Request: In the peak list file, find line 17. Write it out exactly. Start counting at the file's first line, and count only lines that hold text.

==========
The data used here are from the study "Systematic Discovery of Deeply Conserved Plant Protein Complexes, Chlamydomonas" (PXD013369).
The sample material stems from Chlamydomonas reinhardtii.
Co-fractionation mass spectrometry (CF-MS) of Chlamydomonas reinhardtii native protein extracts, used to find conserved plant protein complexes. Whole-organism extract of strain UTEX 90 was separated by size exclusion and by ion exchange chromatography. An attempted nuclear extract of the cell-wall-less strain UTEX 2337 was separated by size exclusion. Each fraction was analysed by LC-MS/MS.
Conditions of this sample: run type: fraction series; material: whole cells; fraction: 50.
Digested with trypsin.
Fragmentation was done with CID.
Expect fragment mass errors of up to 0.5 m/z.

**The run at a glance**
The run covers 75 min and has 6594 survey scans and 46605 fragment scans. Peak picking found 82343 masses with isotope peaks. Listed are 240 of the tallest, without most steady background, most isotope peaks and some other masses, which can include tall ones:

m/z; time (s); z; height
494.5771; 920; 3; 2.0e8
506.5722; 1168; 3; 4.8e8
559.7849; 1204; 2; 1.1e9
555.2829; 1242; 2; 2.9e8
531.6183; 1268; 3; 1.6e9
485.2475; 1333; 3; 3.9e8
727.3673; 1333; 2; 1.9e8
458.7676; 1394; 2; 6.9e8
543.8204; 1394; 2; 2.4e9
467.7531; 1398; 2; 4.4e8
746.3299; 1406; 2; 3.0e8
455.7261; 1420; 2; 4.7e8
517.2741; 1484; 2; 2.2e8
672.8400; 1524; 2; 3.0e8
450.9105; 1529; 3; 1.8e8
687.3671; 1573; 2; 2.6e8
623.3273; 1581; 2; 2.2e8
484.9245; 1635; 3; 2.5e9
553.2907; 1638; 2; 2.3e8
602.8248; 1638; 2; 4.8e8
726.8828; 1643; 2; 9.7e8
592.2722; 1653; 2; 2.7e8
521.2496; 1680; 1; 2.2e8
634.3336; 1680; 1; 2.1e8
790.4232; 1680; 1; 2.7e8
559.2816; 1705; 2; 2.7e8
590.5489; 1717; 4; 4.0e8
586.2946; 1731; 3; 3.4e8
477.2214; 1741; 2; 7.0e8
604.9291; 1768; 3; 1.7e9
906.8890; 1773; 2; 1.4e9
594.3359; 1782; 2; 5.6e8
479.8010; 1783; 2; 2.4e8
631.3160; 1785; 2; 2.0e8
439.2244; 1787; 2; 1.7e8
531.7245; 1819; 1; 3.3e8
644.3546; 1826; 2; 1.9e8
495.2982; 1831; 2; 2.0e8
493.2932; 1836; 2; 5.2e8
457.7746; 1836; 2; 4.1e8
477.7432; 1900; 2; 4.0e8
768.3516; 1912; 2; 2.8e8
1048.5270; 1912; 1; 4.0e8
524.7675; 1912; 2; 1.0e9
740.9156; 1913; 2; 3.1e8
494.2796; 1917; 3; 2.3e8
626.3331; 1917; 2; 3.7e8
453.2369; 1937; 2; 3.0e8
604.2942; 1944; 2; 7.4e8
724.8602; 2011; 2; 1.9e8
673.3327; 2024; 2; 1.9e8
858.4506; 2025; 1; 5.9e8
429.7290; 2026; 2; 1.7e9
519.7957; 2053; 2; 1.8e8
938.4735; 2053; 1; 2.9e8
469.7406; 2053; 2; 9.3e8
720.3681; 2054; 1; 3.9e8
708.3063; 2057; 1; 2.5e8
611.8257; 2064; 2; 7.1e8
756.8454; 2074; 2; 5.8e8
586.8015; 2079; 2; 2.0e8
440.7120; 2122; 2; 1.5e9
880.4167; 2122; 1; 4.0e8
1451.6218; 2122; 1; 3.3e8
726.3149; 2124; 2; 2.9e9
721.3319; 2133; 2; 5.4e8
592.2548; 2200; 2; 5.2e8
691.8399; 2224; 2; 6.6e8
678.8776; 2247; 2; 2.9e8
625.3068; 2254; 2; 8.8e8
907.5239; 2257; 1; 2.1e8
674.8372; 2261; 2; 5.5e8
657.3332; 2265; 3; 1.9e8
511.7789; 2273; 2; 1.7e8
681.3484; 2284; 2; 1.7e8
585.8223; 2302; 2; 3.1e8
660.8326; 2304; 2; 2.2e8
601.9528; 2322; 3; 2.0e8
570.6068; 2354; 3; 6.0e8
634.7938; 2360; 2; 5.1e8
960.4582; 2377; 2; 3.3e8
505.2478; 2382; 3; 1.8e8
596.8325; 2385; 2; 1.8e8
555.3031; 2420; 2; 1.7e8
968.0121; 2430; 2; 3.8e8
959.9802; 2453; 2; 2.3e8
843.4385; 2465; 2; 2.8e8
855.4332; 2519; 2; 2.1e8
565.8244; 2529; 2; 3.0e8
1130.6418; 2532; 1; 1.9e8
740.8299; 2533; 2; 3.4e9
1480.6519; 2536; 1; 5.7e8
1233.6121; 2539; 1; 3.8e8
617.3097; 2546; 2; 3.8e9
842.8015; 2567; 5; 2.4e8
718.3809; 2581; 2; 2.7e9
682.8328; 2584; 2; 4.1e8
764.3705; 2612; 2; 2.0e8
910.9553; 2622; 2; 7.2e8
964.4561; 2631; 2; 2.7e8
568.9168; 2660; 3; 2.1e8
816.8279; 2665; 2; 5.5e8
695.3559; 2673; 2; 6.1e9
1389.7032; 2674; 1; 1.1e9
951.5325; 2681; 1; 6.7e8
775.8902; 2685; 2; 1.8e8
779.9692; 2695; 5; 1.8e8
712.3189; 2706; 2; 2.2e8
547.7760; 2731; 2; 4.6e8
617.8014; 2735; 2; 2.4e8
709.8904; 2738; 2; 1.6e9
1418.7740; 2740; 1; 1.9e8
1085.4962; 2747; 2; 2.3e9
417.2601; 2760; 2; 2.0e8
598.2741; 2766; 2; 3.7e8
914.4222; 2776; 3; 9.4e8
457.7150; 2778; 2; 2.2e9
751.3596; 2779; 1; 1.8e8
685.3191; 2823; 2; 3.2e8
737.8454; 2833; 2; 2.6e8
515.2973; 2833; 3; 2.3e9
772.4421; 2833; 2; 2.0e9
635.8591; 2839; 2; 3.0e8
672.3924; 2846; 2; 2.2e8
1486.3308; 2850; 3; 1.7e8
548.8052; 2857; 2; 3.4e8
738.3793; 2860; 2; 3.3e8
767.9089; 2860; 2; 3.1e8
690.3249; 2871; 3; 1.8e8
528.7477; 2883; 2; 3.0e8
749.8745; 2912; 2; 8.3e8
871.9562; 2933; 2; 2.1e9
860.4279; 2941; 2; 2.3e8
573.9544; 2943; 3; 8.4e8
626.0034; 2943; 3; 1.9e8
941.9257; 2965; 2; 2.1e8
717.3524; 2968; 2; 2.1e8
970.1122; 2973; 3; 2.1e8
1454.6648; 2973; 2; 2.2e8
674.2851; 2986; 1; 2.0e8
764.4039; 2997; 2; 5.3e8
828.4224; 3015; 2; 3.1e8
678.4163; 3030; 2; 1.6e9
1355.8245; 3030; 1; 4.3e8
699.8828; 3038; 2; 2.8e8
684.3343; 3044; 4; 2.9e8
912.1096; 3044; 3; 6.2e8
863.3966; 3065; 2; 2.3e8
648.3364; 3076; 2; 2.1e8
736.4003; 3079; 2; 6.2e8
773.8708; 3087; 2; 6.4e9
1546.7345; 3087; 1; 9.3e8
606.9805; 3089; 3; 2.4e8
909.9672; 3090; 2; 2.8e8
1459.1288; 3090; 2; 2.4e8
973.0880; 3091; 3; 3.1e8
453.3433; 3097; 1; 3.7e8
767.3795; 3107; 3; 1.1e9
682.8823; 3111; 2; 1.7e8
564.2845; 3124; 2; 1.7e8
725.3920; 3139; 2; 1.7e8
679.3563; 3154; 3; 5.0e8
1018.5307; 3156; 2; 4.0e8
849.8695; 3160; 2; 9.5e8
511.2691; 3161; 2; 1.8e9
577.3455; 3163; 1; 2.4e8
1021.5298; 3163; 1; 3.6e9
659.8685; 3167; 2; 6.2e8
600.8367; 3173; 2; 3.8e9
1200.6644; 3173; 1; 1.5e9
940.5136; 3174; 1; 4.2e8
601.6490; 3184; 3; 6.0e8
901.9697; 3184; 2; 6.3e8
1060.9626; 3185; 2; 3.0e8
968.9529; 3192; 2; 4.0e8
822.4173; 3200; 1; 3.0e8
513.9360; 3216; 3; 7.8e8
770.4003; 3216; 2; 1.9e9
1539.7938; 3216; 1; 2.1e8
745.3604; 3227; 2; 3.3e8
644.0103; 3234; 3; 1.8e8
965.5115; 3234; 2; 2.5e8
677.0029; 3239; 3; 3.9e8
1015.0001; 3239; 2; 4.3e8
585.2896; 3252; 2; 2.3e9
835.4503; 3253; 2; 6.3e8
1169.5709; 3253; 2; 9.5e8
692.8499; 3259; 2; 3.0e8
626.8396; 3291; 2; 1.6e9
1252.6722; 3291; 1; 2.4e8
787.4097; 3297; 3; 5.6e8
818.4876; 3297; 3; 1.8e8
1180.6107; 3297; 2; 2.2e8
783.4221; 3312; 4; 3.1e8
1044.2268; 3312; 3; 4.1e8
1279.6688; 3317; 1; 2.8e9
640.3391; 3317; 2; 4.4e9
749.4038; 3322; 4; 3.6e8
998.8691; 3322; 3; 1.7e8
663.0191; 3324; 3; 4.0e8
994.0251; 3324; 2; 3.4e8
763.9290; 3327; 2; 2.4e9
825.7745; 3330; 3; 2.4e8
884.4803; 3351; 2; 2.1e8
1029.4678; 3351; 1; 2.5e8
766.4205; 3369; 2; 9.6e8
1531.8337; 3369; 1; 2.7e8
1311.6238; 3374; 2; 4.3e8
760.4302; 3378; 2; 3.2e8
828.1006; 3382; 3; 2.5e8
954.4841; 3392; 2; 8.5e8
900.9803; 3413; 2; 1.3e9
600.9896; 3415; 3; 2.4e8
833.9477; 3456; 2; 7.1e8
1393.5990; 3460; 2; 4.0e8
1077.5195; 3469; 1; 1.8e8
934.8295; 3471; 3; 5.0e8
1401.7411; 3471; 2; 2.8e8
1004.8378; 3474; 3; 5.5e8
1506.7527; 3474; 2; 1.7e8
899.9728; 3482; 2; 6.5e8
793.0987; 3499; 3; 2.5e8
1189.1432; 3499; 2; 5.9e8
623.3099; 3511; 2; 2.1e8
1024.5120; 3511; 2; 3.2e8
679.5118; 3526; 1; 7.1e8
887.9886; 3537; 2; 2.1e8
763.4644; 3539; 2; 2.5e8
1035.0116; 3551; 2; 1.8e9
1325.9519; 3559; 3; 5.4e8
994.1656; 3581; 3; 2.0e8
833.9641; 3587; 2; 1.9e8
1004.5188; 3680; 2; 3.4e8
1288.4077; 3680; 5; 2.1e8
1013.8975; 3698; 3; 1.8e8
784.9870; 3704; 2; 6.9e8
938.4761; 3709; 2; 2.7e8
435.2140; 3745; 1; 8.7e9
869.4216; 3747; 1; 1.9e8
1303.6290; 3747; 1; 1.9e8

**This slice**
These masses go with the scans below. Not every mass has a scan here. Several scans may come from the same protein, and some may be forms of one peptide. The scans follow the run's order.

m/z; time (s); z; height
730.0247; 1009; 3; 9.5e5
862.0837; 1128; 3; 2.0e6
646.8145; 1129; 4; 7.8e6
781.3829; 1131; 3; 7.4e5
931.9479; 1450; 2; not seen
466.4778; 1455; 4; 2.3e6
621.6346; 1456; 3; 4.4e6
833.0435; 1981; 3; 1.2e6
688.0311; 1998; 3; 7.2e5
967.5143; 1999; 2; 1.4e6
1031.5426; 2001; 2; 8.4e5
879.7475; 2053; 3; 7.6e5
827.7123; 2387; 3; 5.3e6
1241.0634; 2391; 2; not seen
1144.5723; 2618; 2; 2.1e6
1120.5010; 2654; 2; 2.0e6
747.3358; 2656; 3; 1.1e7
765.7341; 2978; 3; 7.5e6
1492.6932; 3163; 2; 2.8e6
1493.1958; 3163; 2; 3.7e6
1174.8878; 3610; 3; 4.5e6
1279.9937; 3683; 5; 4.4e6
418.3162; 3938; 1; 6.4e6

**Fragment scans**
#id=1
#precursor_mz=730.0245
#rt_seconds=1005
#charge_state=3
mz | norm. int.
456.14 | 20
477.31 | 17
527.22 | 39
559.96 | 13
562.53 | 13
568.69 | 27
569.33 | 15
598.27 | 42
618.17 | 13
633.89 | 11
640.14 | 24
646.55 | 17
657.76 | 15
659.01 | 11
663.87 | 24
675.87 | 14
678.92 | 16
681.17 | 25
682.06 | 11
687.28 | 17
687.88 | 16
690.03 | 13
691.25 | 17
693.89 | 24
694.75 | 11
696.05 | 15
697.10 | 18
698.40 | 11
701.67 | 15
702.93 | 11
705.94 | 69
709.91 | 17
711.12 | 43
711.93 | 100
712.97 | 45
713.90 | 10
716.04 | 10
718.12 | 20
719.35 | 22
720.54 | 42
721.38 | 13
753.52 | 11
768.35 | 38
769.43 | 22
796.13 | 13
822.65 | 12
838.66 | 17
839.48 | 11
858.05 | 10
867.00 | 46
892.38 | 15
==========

727.3673; 1333; 2; 1.9e8